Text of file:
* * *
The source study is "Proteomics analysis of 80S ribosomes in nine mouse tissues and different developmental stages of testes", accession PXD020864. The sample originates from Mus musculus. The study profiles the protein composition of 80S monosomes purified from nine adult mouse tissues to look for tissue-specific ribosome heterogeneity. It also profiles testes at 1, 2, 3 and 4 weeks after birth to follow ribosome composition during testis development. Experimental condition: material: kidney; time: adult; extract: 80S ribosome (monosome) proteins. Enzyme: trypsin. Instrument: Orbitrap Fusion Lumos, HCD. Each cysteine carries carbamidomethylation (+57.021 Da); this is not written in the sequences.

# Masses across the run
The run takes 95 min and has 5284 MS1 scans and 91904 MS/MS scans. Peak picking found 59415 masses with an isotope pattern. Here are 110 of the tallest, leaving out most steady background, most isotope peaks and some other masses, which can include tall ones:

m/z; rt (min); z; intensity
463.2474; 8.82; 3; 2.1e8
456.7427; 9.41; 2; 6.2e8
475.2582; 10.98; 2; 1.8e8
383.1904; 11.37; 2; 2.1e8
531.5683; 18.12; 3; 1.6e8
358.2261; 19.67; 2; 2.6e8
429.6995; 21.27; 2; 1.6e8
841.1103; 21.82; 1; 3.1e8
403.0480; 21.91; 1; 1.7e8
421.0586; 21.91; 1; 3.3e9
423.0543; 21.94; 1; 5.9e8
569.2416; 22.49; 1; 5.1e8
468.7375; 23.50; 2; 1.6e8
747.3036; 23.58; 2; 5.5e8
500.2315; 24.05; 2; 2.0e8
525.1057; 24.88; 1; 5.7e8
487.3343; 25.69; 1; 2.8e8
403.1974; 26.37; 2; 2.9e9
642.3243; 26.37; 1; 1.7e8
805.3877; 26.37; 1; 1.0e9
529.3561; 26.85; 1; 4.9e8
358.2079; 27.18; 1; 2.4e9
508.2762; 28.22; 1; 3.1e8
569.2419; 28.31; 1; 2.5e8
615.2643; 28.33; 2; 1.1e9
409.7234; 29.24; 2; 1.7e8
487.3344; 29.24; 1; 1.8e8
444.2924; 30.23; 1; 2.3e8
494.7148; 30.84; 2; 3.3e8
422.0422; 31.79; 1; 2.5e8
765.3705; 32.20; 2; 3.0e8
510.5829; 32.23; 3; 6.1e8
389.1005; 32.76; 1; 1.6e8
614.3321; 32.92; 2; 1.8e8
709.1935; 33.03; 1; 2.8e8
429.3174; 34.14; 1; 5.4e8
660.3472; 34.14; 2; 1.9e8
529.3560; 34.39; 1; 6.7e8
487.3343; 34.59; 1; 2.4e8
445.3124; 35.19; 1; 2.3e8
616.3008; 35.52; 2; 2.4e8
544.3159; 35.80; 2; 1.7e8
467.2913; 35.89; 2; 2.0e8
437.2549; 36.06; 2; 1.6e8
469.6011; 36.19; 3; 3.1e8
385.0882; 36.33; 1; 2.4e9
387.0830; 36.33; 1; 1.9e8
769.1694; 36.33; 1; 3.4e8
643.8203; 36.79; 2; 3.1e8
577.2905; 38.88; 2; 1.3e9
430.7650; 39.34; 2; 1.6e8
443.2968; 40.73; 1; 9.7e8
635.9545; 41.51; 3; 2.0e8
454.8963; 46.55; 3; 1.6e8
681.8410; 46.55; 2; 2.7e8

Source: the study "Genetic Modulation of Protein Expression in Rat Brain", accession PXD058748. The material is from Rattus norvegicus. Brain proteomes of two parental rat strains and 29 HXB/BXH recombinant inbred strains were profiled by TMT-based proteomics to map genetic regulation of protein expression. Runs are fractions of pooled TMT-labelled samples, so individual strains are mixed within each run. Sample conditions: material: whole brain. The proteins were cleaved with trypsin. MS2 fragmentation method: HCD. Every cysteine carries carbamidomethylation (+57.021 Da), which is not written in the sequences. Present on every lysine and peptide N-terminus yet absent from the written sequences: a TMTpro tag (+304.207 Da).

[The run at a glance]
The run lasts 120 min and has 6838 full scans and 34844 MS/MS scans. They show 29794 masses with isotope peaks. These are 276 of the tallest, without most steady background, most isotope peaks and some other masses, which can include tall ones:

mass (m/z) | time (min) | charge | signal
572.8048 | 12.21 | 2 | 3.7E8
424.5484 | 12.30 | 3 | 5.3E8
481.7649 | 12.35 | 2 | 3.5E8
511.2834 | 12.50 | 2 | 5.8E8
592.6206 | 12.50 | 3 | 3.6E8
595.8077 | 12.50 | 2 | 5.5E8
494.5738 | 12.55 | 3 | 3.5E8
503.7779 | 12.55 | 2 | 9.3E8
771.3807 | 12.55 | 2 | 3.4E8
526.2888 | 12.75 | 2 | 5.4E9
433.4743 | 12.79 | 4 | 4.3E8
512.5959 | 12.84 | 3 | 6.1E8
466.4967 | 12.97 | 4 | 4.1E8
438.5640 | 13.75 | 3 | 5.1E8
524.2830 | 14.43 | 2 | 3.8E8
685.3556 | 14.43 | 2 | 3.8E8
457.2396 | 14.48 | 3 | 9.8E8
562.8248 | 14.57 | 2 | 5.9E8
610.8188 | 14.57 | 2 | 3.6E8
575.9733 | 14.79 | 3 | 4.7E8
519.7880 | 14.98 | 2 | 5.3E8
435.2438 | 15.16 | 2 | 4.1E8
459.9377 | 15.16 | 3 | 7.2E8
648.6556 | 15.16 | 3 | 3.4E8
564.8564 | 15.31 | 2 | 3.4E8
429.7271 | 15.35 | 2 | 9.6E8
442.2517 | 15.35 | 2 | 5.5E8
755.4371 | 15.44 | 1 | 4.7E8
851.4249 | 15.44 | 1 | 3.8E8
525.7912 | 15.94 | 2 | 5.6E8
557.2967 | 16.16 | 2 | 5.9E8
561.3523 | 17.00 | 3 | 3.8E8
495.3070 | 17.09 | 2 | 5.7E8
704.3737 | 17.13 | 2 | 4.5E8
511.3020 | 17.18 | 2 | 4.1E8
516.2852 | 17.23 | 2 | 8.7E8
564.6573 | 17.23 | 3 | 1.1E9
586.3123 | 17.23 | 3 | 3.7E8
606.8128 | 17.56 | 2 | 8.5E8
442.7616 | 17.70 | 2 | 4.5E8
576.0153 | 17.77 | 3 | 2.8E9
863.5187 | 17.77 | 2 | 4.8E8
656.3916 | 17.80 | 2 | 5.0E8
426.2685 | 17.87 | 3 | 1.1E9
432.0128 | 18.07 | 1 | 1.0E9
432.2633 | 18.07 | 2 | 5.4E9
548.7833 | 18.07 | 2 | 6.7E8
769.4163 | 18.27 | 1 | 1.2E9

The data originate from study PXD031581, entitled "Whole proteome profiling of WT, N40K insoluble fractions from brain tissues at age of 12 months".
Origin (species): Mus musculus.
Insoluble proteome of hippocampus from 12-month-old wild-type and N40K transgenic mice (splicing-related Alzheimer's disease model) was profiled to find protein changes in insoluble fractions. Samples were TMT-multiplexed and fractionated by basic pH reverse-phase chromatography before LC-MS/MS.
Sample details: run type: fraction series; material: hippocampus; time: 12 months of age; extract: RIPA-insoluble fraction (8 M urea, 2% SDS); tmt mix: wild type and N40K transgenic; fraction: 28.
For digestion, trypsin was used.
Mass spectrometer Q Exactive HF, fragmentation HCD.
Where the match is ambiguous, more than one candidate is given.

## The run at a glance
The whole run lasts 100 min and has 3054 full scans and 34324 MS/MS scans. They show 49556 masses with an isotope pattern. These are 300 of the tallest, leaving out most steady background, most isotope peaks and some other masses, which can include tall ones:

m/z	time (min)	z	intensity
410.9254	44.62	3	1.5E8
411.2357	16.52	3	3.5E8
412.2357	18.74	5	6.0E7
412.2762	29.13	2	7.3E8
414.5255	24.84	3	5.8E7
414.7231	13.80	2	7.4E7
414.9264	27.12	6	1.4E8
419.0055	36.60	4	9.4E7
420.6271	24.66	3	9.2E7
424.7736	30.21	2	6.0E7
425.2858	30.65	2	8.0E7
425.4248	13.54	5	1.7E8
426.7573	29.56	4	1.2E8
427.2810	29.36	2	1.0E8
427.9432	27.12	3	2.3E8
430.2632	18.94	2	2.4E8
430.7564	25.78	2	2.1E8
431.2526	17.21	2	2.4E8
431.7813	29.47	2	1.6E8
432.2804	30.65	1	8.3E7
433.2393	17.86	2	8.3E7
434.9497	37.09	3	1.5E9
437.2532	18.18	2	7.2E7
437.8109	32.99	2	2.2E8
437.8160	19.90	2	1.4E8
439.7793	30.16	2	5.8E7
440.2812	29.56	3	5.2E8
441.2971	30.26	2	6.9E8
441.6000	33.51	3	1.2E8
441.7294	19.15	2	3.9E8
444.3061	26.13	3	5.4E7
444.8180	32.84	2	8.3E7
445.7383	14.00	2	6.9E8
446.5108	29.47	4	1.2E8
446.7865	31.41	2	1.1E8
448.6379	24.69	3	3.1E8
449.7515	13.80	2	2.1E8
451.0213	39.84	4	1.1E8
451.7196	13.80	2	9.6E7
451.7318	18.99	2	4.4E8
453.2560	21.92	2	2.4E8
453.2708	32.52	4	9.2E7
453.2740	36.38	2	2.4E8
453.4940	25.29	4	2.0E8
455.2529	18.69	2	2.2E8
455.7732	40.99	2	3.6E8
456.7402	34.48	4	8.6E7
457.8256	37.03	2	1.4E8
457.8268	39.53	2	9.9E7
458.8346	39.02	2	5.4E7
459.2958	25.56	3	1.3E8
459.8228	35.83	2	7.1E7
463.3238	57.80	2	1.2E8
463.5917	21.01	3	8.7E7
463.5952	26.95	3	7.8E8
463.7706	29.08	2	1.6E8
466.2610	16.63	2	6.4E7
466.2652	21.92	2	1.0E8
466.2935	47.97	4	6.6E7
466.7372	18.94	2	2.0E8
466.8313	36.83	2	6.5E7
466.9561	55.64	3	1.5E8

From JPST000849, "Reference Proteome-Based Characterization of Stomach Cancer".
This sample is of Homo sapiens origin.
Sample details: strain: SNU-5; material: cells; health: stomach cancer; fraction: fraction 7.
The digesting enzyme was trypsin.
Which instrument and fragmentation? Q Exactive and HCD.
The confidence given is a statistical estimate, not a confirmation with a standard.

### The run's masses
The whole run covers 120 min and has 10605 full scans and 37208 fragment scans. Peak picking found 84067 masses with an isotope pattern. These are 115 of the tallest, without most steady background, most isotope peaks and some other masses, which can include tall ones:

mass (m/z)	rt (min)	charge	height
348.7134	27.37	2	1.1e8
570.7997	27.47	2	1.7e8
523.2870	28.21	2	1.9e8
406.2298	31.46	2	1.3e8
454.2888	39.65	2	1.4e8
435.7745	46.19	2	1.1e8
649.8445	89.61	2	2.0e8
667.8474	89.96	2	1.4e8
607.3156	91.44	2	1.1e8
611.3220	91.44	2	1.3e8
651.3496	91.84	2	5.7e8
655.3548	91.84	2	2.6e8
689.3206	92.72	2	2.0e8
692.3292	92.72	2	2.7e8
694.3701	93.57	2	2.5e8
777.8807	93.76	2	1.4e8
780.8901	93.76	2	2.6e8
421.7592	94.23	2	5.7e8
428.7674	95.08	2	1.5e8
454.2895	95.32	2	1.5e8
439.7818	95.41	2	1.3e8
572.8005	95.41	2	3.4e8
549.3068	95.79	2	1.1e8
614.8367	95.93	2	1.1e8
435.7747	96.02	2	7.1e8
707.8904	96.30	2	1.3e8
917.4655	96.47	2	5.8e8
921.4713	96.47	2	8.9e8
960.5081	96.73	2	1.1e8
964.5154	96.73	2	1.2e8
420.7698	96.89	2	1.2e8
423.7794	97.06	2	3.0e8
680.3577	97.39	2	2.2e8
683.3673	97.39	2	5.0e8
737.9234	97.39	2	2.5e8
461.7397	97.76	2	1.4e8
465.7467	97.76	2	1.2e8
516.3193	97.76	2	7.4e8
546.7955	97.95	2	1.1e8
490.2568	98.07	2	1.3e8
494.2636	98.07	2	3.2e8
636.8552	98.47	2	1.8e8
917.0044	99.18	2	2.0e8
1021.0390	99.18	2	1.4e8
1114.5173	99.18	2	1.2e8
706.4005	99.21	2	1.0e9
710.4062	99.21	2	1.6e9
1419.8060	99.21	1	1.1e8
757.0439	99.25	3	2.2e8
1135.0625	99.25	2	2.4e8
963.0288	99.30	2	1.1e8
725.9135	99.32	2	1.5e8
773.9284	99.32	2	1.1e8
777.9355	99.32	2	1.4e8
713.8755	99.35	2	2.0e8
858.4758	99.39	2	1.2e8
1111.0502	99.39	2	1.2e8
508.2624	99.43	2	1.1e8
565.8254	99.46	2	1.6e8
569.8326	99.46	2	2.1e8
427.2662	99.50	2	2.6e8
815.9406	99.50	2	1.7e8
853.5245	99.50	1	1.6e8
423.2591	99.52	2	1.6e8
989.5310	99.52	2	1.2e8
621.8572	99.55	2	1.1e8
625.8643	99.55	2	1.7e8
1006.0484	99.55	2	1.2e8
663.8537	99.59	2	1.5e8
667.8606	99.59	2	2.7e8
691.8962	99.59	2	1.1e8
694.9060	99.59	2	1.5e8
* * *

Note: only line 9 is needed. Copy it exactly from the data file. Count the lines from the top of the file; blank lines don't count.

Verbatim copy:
531.5683; 18.12; 3; 1.6e8